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Thursday, September 15, 2005

Do hardy monkeys still thrive in the Berkshires?

The folkloric record of Western Civilization is full of stories of animals popping up where they ought not to be.

The literature on unexplained phenomenon is replete not only with controversial creatures, such as Bigfoot, Nessie and El Chupacabras, but with animals whose existence no one disputes, but who seem to be flouting all zoological convention in their choice of habitat. Hundreds of reports of such appearances have been recorded: alligators turning up randomly in major cities, kangaroos hopping about the Midwest, panthers skulking about the Australian bush or the English countryside - these are but a few examples. These kinds of stories greatly appeal to me, perhaps because they depict a kind of renegade spirit in the animal kingdom, a certain pluckiness in nature that defies our attempts to neatly order and catalogue it.

I discovered a story of this sort in the November 8, 1908 edition of the Berkshire Evening Eagle. Anthony and Louis Spiewak, two brothers who lived on Broadview Terrace in Pittsfield, had been hunting for grouse in Lanesboro four days earlier when they had a most uncommon encounter. They heard a rustling in some nearby trees and went to check it out. They were shocked to find out that the source of the rustling had not been birds, as they expected, but instead two monkeys scampering about. It's not every day that monkeys can be seen roaming wild in the Berkshires, and the Spiewak brothers were understandably perplexed. Where could they have come from?

An explanation, of sorts, was not long in coming. Oliver Pillizzaro, proprietor of Red's Dairy Bar on Cheshire Road, said that he believed that the pair had to have been ones who escaped from his care back in June. For several years, a group of monkeys he owned had served as an attraction to draw customers to his business. In June, three of them had broken loose and taken off into the woods. One of them returned on its own soon after, but after a three-day search no sign of the other two could be found, and they were given up for lost.

Now, as any school child knows, monkeys thrive in locales throughout the southern hemisphere, and are hardly accustomed to the kind of weather conditions that autumn in the Berkshires entails. Nonetheless, the Spiewaks told reporters that the fugitive simians seemed utterly unperturbed, and even appeared quite healthy and happy in their surroundings. As for Pillizzaro, he was surprised to hear that they were alive at all, given the freezing temperatures that they had been faced with that fall.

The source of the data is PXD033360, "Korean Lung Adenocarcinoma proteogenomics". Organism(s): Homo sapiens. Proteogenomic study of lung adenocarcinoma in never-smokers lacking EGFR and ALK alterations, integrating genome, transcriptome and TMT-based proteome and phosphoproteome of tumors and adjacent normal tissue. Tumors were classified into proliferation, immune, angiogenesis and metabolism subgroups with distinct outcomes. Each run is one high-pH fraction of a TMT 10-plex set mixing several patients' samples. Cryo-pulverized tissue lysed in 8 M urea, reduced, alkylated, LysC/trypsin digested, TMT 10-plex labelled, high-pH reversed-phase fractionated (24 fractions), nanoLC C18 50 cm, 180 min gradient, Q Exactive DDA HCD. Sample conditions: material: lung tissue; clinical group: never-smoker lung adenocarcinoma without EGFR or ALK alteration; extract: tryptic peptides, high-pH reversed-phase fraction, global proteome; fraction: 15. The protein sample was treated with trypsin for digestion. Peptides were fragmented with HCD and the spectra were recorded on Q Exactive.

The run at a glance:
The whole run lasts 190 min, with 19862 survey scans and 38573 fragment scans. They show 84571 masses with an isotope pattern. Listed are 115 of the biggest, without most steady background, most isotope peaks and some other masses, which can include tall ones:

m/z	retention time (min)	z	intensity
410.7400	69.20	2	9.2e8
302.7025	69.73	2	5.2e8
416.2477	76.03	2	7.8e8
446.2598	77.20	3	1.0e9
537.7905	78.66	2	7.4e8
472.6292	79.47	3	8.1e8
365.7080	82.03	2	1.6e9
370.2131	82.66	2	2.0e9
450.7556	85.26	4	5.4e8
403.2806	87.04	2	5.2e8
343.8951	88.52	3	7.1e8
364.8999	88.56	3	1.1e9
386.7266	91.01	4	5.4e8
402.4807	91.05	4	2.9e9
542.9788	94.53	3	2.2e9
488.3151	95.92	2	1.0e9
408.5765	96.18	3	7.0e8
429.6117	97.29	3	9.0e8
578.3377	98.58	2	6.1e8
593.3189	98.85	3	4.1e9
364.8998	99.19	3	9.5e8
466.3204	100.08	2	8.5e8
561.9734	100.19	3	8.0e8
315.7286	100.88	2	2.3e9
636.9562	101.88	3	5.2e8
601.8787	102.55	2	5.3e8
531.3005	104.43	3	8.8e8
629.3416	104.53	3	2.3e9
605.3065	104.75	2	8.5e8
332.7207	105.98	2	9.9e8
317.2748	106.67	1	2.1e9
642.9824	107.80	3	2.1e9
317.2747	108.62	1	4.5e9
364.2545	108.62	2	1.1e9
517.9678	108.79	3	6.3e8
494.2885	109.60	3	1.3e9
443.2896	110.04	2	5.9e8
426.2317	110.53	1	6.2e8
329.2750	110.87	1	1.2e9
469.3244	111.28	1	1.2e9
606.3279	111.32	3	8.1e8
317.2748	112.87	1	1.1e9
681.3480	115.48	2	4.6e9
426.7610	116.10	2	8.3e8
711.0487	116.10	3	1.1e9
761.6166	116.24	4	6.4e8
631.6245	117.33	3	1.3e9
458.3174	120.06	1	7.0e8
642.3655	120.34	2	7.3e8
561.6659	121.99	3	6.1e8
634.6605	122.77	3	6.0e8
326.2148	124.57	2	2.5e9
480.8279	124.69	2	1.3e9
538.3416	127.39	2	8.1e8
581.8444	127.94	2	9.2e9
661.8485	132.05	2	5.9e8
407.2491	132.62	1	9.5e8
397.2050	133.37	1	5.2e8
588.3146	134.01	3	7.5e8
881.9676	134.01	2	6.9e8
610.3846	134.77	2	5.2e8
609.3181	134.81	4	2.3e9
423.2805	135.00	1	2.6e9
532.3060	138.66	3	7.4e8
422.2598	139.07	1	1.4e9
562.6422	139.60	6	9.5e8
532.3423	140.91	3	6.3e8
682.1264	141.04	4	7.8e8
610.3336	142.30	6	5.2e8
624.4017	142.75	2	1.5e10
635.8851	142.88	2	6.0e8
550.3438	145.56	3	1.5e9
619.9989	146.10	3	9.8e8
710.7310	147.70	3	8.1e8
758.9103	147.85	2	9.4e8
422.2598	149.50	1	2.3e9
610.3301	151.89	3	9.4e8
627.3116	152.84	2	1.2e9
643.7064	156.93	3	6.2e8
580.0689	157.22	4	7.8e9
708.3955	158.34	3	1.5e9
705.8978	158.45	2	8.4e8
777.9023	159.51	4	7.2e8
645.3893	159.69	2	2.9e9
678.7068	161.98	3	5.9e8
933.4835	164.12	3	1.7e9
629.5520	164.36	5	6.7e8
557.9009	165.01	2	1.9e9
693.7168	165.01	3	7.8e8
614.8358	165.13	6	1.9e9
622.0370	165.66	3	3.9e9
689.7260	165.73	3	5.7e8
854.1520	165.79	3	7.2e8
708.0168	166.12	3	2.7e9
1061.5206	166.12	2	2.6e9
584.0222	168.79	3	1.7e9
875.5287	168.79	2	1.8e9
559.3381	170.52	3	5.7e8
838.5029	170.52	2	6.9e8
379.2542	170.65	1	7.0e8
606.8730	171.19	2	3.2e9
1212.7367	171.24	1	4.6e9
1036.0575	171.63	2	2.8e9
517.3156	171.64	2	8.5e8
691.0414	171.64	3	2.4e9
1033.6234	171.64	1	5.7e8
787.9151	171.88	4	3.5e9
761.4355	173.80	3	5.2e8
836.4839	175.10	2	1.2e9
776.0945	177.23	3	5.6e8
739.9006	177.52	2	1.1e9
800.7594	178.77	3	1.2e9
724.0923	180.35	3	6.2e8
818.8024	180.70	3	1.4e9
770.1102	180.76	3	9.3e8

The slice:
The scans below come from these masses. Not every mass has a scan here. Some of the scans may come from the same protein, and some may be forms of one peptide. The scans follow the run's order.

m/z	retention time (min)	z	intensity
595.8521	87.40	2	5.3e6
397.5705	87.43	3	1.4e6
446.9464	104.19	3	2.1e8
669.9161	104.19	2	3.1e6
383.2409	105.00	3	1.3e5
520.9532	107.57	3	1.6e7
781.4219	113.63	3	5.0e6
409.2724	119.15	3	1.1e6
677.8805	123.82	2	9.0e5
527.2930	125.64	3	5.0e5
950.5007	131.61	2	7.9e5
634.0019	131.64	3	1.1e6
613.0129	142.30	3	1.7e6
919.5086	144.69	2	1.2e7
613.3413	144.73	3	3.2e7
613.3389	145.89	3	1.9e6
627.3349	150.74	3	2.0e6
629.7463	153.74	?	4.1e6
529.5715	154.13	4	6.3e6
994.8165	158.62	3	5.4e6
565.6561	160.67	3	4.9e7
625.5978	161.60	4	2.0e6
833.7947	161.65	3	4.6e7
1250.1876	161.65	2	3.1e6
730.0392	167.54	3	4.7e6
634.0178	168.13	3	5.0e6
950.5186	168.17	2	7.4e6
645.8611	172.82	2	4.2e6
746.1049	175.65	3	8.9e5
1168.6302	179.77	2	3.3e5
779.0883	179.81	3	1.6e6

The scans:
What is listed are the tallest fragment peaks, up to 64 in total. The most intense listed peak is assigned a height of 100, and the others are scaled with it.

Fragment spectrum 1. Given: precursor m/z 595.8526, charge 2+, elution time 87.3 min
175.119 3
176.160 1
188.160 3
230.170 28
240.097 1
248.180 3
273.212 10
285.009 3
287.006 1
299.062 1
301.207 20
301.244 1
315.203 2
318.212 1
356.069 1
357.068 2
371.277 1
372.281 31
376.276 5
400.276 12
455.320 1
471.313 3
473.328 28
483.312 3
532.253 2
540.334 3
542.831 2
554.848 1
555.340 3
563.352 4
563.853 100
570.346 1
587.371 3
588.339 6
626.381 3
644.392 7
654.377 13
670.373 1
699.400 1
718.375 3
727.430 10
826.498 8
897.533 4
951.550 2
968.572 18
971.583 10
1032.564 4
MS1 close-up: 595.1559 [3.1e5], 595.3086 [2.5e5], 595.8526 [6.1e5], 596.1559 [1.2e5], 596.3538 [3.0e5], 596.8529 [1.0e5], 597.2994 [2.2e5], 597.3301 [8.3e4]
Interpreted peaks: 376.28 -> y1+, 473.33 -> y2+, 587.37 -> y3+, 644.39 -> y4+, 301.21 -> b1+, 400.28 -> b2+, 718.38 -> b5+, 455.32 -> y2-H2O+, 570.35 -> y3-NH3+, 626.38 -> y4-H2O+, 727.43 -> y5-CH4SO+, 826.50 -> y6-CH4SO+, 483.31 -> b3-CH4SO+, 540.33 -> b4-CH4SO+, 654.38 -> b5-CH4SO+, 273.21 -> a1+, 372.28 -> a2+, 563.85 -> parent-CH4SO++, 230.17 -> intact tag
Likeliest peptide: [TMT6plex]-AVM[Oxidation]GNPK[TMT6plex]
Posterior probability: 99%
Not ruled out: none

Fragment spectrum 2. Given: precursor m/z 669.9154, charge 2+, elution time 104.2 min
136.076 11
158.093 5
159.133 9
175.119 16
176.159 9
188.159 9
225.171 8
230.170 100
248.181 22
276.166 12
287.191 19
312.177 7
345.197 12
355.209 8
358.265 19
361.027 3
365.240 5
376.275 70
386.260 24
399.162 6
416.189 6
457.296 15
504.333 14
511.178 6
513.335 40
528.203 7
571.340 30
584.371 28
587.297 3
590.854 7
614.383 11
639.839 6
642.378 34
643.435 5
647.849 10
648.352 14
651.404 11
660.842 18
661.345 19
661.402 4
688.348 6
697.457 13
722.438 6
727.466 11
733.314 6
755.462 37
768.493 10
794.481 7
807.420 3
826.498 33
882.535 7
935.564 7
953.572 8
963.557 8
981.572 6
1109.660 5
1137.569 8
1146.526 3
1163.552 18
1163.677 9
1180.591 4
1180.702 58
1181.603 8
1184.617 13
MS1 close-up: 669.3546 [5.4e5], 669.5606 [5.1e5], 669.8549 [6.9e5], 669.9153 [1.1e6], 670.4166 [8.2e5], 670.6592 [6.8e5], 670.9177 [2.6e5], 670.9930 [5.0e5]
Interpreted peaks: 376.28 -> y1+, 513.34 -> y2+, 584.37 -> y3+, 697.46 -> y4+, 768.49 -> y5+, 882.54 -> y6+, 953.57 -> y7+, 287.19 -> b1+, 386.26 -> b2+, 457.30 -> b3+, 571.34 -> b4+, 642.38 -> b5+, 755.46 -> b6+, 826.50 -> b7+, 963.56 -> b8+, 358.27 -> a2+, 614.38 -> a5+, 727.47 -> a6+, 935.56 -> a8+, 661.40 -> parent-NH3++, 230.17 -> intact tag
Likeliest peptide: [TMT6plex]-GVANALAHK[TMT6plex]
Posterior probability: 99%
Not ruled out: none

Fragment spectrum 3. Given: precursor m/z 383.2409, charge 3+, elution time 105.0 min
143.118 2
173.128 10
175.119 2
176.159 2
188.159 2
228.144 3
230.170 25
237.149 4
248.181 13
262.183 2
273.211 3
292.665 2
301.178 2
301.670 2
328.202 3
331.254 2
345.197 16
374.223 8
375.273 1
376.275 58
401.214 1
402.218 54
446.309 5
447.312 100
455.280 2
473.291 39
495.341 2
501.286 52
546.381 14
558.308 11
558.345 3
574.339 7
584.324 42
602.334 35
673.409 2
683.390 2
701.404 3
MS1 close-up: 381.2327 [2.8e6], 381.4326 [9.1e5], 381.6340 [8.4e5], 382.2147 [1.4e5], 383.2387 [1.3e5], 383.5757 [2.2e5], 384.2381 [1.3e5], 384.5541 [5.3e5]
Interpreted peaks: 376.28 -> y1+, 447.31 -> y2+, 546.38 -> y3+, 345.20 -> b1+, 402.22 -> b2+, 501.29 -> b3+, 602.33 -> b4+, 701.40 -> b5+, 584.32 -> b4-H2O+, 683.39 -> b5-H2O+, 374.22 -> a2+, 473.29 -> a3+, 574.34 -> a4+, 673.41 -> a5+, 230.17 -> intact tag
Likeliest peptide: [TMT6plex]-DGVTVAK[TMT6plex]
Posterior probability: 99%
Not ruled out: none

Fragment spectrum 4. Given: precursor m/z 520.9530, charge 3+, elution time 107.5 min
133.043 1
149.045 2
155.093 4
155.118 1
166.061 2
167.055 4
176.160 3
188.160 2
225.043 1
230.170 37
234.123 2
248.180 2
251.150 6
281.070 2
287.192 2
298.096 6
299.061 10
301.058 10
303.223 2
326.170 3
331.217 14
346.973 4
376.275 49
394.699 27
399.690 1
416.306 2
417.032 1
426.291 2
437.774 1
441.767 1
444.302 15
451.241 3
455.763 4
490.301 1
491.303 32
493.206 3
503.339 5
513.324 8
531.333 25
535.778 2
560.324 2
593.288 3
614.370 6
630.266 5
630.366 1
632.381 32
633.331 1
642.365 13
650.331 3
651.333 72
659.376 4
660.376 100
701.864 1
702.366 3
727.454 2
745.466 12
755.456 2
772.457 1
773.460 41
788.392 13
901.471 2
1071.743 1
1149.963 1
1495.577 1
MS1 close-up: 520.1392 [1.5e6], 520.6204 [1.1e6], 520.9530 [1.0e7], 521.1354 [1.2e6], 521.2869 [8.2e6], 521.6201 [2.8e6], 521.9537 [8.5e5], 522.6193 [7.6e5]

The befuddled owner said that he intended to organize a search party to scour the area where they had been seen, in the hopes of recovering his pets. I have not been able to find out whether or not any such mission was undertaken successfully, or if the monkeys were ever spotted again by anyone else in the region.

Personally, I like to imagine that the pair never was apprehended. Perhaps, I muse, they somehow found it possible to adapt to the chilly Northeastern winter, as some of their distant primate cousins did in the past, and lived out the remainder of their natural lives in this new environment, snacking on a range of exotic herbivorous cuisine as they frolicked merrily through the forest. Perhaps they mated the following spring, and a few of their descendants still reside in isolate pockets of forest, a safe distance from their noisy cousins. On the other hand, maybe they migrated that very winter, striking out for warmer regions, as certain other area residents have been known to do. I realize, of course, that these are all pretty whimsical speculations on my part, and not terribly plausible.

Then again, they're not that much less plausible than the story was to begin with - or than most of what I read in the papers any other day, for that matter. These hills are alive with the song of unlikely scenarios, and there certainly seems to be far more to primate behavior than is dreamt of in my philosophy.